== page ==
the family business. It later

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transpired Kiara was in the back of

the car as it went into the river, a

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30 emergency service personnel were

involved in the rescue operation,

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she was flown directly by air

ambulance to Cardiff University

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Hospital of Wales, but doctors were

unable to revive the toddler.

She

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was a very lively little girl,

smiley, cheeky little smile all the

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time, her and her mum were always

together, fun days out, she had a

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happy little life. Short life but a

happy little life.

Commenting on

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Facebook, her father, Jet Moore,

thanked the endeavours of the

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emergency service that, while also

paying tribute to his daughter.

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Describing her as, an incredible

happy young girl who lived, I hope,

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a great adventure fun life. She may

have done more than most people. A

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search of the River Teifi continued

into the evening, even after Kiara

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was found. Today it is still unclear

how the Mini came to be at the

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bottom of the river. Some of the

mothers we have spoken to today have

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spoken on the impact it has had on

them and their young families.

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Dozens of people have been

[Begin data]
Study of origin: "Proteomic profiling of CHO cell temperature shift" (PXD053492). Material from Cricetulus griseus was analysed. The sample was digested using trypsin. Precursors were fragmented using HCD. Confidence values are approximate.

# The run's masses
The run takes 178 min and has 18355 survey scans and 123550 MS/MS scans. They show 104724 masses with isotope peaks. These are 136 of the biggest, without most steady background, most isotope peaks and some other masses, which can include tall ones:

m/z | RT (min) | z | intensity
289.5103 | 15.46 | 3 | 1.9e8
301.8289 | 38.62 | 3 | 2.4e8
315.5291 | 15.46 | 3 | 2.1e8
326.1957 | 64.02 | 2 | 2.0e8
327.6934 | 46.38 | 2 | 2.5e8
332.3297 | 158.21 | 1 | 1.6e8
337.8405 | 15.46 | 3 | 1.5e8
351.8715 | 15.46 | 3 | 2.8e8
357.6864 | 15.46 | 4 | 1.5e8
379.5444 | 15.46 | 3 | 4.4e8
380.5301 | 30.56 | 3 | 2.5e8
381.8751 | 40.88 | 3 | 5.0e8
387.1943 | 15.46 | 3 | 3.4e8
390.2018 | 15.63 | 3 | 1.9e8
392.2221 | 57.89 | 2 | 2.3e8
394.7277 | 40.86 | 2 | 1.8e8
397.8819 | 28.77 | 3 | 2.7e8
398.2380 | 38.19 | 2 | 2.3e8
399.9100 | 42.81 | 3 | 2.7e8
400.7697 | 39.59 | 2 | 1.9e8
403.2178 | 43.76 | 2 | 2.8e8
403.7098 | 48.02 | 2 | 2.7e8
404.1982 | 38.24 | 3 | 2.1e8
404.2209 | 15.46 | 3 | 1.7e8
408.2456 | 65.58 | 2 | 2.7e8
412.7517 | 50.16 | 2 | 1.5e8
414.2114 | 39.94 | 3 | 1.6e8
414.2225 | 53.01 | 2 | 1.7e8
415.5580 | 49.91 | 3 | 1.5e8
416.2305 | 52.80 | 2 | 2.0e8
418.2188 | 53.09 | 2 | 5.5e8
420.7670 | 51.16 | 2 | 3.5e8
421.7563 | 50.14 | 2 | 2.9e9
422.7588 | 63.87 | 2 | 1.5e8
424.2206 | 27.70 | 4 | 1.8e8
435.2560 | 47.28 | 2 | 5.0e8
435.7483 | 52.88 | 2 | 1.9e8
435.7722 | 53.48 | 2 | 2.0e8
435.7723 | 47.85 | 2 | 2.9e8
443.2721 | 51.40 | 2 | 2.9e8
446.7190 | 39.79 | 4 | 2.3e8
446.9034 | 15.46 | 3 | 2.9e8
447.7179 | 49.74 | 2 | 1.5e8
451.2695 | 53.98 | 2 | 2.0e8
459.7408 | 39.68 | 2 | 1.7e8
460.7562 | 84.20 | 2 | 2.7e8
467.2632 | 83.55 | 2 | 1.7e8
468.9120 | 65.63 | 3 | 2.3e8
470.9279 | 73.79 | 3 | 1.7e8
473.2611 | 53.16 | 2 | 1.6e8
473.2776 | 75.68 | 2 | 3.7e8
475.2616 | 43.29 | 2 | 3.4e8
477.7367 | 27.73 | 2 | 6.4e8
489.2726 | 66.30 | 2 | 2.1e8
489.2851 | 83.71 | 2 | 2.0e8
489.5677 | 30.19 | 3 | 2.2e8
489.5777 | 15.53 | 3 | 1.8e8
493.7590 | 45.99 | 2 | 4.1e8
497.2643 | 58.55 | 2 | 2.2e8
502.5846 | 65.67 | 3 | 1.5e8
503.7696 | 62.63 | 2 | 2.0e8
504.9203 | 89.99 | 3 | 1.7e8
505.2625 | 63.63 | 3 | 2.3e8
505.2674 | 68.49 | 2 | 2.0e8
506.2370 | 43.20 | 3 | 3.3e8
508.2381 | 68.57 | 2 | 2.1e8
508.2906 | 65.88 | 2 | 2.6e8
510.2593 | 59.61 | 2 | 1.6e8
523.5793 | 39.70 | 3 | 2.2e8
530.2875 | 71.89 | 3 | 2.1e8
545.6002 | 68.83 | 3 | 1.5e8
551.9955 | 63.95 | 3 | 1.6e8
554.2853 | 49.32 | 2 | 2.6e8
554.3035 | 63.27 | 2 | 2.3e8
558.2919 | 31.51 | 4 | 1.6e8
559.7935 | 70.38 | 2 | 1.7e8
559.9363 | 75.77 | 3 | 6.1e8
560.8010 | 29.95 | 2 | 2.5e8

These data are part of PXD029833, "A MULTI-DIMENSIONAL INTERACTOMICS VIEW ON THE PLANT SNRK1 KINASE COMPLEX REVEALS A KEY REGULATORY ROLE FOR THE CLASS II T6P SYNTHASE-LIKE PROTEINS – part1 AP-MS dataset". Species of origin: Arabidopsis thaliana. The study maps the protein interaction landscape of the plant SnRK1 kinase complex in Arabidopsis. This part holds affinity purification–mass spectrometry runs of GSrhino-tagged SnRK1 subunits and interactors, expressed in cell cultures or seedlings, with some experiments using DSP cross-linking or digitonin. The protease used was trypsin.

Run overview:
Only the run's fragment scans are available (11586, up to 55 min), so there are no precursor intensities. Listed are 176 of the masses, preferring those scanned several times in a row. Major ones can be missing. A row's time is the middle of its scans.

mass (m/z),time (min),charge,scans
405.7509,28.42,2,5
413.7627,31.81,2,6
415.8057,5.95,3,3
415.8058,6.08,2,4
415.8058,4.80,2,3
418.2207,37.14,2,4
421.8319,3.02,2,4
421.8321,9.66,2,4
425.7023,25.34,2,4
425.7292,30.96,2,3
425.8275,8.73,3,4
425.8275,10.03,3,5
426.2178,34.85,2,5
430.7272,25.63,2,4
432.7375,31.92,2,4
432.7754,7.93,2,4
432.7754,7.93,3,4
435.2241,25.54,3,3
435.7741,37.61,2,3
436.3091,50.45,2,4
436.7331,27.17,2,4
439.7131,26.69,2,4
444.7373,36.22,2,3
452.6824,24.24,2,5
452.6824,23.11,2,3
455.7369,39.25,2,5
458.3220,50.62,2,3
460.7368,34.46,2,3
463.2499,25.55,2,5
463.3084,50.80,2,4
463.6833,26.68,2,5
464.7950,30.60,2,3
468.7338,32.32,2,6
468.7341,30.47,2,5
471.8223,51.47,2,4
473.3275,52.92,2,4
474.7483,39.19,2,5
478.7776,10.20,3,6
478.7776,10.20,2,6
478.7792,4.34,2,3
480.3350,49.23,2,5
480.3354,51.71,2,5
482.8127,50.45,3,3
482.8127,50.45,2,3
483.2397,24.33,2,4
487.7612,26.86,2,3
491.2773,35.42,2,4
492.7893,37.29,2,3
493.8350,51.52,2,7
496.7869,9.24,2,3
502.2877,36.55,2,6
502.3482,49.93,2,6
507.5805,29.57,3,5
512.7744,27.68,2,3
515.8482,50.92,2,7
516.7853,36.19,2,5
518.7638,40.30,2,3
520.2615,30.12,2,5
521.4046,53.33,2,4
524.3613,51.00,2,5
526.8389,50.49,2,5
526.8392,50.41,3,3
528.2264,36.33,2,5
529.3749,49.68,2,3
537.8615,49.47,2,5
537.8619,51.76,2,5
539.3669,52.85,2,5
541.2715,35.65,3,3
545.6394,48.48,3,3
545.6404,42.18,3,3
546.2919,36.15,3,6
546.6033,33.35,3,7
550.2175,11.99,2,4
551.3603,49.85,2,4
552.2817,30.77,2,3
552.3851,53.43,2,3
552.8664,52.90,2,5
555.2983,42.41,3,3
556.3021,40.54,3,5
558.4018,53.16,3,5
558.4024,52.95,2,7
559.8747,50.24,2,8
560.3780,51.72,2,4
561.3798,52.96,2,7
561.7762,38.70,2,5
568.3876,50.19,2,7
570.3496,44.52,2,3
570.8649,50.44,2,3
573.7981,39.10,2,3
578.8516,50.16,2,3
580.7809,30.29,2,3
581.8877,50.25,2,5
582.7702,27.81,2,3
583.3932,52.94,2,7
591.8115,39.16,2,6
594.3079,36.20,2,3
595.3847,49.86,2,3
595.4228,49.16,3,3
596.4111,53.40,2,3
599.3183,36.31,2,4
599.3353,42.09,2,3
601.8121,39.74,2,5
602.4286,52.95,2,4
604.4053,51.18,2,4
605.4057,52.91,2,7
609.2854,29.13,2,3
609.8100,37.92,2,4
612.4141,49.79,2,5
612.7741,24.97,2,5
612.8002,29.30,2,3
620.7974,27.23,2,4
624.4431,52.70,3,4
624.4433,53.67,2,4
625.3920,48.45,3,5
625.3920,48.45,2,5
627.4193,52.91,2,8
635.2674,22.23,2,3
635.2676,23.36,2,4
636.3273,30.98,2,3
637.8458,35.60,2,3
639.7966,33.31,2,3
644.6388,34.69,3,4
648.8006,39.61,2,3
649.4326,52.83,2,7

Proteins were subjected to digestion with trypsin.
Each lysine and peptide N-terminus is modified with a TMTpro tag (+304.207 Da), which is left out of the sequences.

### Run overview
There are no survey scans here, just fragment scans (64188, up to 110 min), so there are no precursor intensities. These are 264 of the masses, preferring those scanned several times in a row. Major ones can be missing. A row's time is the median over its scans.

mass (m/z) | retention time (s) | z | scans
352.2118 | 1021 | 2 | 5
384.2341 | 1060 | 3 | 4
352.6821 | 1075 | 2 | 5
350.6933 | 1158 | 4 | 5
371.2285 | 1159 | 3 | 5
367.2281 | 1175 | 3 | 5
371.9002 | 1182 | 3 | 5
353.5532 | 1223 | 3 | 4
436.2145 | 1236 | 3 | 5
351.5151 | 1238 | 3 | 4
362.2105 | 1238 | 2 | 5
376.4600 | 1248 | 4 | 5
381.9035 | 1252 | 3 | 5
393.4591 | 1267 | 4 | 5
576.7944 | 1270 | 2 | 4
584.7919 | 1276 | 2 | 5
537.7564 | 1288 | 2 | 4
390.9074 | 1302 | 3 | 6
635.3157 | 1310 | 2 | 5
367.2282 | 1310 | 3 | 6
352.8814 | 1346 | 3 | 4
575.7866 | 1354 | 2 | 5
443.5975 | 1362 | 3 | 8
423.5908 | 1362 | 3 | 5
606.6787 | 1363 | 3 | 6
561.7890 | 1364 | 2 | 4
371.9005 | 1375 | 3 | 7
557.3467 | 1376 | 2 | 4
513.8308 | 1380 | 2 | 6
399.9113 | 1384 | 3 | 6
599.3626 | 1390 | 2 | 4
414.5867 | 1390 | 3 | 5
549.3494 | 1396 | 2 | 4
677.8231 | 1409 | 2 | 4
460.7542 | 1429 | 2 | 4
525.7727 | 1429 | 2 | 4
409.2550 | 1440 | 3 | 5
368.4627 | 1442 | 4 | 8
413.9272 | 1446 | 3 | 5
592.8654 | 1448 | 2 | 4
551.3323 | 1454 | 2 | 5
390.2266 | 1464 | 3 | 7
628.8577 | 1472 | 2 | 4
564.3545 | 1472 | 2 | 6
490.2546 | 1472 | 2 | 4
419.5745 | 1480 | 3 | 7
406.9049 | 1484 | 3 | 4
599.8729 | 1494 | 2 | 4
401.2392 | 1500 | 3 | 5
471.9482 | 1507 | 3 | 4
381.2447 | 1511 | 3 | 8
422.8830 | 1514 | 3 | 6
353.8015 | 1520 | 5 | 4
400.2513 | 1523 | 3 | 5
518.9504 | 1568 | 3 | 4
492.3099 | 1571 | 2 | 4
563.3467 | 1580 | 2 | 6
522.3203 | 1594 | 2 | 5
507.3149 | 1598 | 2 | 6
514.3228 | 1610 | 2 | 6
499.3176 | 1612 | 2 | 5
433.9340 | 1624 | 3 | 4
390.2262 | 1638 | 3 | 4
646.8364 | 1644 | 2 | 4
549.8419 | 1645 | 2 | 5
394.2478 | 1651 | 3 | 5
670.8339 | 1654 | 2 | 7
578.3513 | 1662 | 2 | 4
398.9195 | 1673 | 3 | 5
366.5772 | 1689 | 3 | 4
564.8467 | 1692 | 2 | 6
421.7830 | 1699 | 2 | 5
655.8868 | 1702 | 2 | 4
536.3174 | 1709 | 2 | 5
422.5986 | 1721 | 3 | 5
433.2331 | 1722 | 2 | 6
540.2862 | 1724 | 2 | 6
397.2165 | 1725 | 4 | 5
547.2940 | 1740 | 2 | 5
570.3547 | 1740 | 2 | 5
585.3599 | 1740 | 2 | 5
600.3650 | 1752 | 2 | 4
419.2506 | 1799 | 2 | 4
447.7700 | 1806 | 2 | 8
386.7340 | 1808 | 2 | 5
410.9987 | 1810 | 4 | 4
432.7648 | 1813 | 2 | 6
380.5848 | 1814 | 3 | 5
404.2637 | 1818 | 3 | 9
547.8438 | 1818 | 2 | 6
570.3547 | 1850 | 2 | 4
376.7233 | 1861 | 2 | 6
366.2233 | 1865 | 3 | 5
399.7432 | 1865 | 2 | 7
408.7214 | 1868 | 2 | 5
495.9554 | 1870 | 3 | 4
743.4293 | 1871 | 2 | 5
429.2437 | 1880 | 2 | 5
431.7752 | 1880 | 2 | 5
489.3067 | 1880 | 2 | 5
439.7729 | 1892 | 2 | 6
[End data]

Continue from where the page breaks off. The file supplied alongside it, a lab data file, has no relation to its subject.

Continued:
commenting on Facebook, messages of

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condolence for the parents.

Dyfed-Powys Police have commended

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the incredible selflessness of the

officers that went into the river to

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try to rescue young Kiara. As the

town and the family mourn the loss,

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the investigation will continue into

how exactly this tragedy unfolded.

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Thank you.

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There's been a bigger

than expected fall in inflation.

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Figures from the Office

for National Statistics show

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consumer prices rose at an annual

rate of 2.7% in February,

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down from 3% in January.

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A small drop in petrol prices is one

of the factors behind the fall,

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as our economics correspondent,

Andy Verity, reports.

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At this Kent -based maker of healthy

juices, slicing a little off your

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cost can make a big difference. It's

selling point is a product that is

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fresh with nothing added, not

preservatives nor water, so it is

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essential to get it to the shelves

quickly. The young entrepreneur in